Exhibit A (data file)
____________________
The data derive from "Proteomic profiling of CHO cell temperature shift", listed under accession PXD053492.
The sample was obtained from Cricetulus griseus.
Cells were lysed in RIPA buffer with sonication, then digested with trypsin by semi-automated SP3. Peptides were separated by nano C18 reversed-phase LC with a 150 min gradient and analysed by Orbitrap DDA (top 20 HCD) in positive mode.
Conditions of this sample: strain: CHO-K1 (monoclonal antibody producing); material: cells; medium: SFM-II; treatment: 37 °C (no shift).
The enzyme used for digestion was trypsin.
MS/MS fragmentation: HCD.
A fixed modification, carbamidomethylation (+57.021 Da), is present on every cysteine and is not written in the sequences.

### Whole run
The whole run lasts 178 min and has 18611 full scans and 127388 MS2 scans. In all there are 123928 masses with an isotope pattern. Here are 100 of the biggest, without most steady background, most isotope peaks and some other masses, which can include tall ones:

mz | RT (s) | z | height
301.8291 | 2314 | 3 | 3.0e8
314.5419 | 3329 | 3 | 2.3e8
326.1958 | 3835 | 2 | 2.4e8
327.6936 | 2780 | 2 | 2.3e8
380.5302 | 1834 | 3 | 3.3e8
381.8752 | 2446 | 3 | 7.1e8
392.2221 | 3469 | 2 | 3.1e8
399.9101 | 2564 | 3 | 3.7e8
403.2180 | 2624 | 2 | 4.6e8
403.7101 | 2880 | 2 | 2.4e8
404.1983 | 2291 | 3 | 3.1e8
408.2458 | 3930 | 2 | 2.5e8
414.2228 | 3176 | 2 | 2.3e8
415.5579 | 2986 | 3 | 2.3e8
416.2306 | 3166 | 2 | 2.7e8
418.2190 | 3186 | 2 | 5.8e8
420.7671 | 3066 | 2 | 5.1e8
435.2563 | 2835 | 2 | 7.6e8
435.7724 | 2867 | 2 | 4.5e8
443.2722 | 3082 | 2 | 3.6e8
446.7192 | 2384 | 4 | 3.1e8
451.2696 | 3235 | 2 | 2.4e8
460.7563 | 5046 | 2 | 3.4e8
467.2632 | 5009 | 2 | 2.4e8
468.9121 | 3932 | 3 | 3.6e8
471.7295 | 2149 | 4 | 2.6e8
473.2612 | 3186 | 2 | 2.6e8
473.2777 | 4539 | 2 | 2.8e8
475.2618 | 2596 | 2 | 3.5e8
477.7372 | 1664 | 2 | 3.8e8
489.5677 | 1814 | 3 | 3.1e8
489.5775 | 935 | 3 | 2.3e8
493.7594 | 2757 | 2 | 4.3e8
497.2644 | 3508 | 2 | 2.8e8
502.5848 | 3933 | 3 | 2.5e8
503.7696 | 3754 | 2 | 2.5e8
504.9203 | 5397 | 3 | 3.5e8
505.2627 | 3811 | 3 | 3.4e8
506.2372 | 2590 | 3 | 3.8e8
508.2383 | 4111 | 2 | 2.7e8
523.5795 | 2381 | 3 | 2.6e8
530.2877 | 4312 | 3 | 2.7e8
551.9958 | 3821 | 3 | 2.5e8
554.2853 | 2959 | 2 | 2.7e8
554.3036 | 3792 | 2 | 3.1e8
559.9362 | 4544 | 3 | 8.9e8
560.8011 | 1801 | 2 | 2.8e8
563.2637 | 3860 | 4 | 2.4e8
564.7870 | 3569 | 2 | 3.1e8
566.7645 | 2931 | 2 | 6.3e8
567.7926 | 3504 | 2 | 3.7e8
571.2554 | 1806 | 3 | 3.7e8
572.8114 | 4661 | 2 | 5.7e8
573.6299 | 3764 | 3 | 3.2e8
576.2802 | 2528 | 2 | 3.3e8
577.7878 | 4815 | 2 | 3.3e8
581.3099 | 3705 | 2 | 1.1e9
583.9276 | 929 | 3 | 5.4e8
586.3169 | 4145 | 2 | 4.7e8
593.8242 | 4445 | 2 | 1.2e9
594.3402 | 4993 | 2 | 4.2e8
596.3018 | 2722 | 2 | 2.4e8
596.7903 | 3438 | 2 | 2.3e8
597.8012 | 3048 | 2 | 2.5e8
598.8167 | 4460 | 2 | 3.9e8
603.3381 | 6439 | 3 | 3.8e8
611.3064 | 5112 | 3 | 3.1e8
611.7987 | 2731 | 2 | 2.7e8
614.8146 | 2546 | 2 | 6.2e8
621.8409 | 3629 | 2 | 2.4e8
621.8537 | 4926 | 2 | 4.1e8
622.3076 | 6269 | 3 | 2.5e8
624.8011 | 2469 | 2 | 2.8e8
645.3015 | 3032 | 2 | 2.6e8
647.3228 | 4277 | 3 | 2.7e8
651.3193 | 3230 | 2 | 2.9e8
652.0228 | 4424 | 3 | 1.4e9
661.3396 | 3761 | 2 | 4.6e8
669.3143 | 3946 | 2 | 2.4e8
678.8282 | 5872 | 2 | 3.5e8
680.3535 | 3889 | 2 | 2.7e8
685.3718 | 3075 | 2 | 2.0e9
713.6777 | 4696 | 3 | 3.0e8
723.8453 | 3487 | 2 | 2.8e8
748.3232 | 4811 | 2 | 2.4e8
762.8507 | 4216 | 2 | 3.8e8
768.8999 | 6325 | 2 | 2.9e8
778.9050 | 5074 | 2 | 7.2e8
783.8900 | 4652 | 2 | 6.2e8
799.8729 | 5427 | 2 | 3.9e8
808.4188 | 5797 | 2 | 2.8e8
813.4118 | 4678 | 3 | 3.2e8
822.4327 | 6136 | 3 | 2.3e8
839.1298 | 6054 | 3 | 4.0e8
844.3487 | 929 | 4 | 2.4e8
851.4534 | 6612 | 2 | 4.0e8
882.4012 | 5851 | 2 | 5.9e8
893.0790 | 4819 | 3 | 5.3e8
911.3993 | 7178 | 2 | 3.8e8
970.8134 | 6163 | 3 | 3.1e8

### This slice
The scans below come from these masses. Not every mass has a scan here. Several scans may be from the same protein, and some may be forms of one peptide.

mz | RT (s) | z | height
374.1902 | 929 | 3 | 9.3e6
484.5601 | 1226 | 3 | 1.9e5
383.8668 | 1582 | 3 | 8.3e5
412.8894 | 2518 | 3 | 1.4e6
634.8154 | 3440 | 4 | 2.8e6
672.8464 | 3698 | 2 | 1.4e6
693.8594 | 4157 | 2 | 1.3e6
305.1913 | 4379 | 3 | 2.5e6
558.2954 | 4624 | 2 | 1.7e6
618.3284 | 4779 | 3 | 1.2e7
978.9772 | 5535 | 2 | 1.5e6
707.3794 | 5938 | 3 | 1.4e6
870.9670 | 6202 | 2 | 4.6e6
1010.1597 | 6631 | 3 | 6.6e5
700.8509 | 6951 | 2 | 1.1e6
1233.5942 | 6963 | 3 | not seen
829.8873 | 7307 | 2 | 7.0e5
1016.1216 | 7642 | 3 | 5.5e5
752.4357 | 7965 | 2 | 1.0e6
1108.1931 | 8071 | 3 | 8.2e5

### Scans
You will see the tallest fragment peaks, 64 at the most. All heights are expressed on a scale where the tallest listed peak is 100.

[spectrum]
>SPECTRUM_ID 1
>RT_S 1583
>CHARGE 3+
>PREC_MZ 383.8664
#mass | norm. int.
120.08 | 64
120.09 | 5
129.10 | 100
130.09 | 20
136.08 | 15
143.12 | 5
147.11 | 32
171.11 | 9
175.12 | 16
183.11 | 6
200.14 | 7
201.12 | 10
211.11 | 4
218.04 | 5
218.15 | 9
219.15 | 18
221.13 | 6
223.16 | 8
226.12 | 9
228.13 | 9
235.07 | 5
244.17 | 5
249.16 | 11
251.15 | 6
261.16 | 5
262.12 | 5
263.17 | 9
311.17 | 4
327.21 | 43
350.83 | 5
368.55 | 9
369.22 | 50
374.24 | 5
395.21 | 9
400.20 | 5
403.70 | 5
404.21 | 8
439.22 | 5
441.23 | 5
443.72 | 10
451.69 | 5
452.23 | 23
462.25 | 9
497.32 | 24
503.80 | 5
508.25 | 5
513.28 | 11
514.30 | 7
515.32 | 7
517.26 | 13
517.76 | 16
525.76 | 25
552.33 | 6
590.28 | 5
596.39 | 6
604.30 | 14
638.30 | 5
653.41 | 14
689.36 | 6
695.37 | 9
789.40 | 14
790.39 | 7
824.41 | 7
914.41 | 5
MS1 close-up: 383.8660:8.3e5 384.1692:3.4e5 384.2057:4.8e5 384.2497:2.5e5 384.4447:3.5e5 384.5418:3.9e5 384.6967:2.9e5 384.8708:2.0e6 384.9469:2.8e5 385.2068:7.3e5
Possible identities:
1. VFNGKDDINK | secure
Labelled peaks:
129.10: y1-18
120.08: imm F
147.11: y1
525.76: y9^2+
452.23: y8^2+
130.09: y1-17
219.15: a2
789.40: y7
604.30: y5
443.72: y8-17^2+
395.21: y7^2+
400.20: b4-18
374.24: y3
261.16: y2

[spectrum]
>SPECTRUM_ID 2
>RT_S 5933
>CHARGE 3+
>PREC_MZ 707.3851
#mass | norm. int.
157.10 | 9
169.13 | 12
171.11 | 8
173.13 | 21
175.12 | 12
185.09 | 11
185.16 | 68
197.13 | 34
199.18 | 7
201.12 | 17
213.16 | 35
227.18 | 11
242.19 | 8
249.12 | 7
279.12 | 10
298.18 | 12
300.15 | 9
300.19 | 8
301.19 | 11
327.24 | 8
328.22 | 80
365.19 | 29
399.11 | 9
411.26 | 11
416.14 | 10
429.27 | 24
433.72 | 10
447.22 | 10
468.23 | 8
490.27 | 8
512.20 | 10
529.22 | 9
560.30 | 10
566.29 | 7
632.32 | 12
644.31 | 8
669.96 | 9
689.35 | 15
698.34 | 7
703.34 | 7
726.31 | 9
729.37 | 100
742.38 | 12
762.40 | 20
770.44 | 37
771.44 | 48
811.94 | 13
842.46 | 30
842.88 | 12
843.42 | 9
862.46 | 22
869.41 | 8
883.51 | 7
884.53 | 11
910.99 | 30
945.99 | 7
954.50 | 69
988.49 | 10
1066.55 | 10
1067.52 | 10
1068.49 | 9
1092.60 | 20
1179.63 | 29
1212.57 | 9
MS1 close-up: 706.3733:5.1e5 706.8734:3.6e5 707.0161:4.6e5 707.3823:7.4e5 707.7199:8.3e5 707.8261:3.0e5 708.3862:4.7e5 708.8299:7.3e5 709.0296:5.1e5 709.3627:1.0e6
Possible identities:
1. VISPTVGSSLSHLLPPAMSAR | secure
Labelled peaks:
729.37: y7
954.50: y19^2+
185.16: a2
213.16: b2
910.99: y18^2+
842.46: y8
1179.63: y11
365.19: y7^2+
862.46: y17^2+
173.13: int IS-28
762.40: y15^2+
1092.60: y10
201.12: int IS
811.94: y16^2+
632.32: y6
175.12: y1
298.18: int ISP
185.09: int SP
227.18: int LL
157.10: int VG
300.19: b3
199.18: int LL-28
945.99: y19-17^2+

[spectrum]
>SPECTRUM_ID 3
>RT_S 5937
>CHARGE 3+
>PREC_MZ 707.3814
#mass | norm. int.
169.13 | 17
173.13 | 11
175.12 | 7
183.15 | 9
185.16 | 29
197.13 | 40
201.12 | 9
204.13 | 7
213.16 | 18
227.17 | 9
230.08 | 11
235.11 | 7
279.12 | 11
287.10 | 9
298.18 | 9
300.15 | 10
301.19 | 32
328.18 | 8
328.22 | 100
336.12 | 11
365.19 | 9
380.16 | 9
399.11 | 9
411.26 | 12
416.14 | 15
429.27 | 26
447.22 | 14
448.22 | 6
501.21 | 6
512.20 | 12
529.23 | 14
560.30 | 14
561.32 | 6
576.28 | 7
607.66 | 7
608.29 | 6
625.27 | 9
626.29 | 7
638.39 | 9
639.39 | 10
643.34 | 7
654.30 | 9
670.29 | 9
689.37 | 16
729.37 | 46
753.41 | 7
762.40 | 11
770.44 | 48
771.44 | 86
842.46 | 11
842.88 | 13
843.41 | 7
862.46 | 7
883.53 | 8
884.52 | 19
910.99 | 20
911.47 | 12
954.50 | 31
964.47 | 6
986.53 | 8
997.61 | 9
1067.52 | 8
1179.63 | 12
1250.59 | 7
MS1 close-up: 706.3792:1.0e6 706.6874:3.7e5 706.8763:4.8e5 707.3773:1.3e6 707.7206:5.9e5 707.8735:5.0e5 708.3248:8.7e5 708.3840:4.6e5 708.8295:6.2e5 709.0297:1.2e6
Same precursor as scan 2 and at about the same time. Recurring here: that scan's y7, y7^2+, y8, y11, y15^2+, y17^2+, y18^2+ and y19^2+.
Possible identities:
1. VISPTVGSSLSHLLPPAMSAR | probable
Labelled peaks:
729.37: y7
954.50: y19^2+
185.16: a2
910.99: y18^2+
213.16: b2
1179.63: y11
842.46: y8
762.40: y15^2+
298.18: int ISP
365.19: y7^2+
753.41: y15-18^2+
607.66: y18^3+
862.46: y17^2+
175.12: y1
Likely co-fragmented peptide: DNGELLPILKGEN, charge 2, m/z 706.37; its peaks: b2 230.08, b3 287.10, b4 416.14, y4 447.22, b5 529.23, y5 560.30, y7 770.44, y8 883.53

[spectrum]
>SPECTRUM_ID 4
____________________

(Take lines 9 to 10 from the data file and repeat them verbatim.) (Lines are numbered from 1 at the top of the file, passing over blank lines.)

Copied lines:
The whole run lasts 178 min and has 18611 full scans and 127388 MS2 scans. In all there are 123928 masses with an isotope pattern. Here are 100 of the biggest, without most steady background, most isotope peaks and some other masses, which can include tall ones:

mz | RT (s) | z | height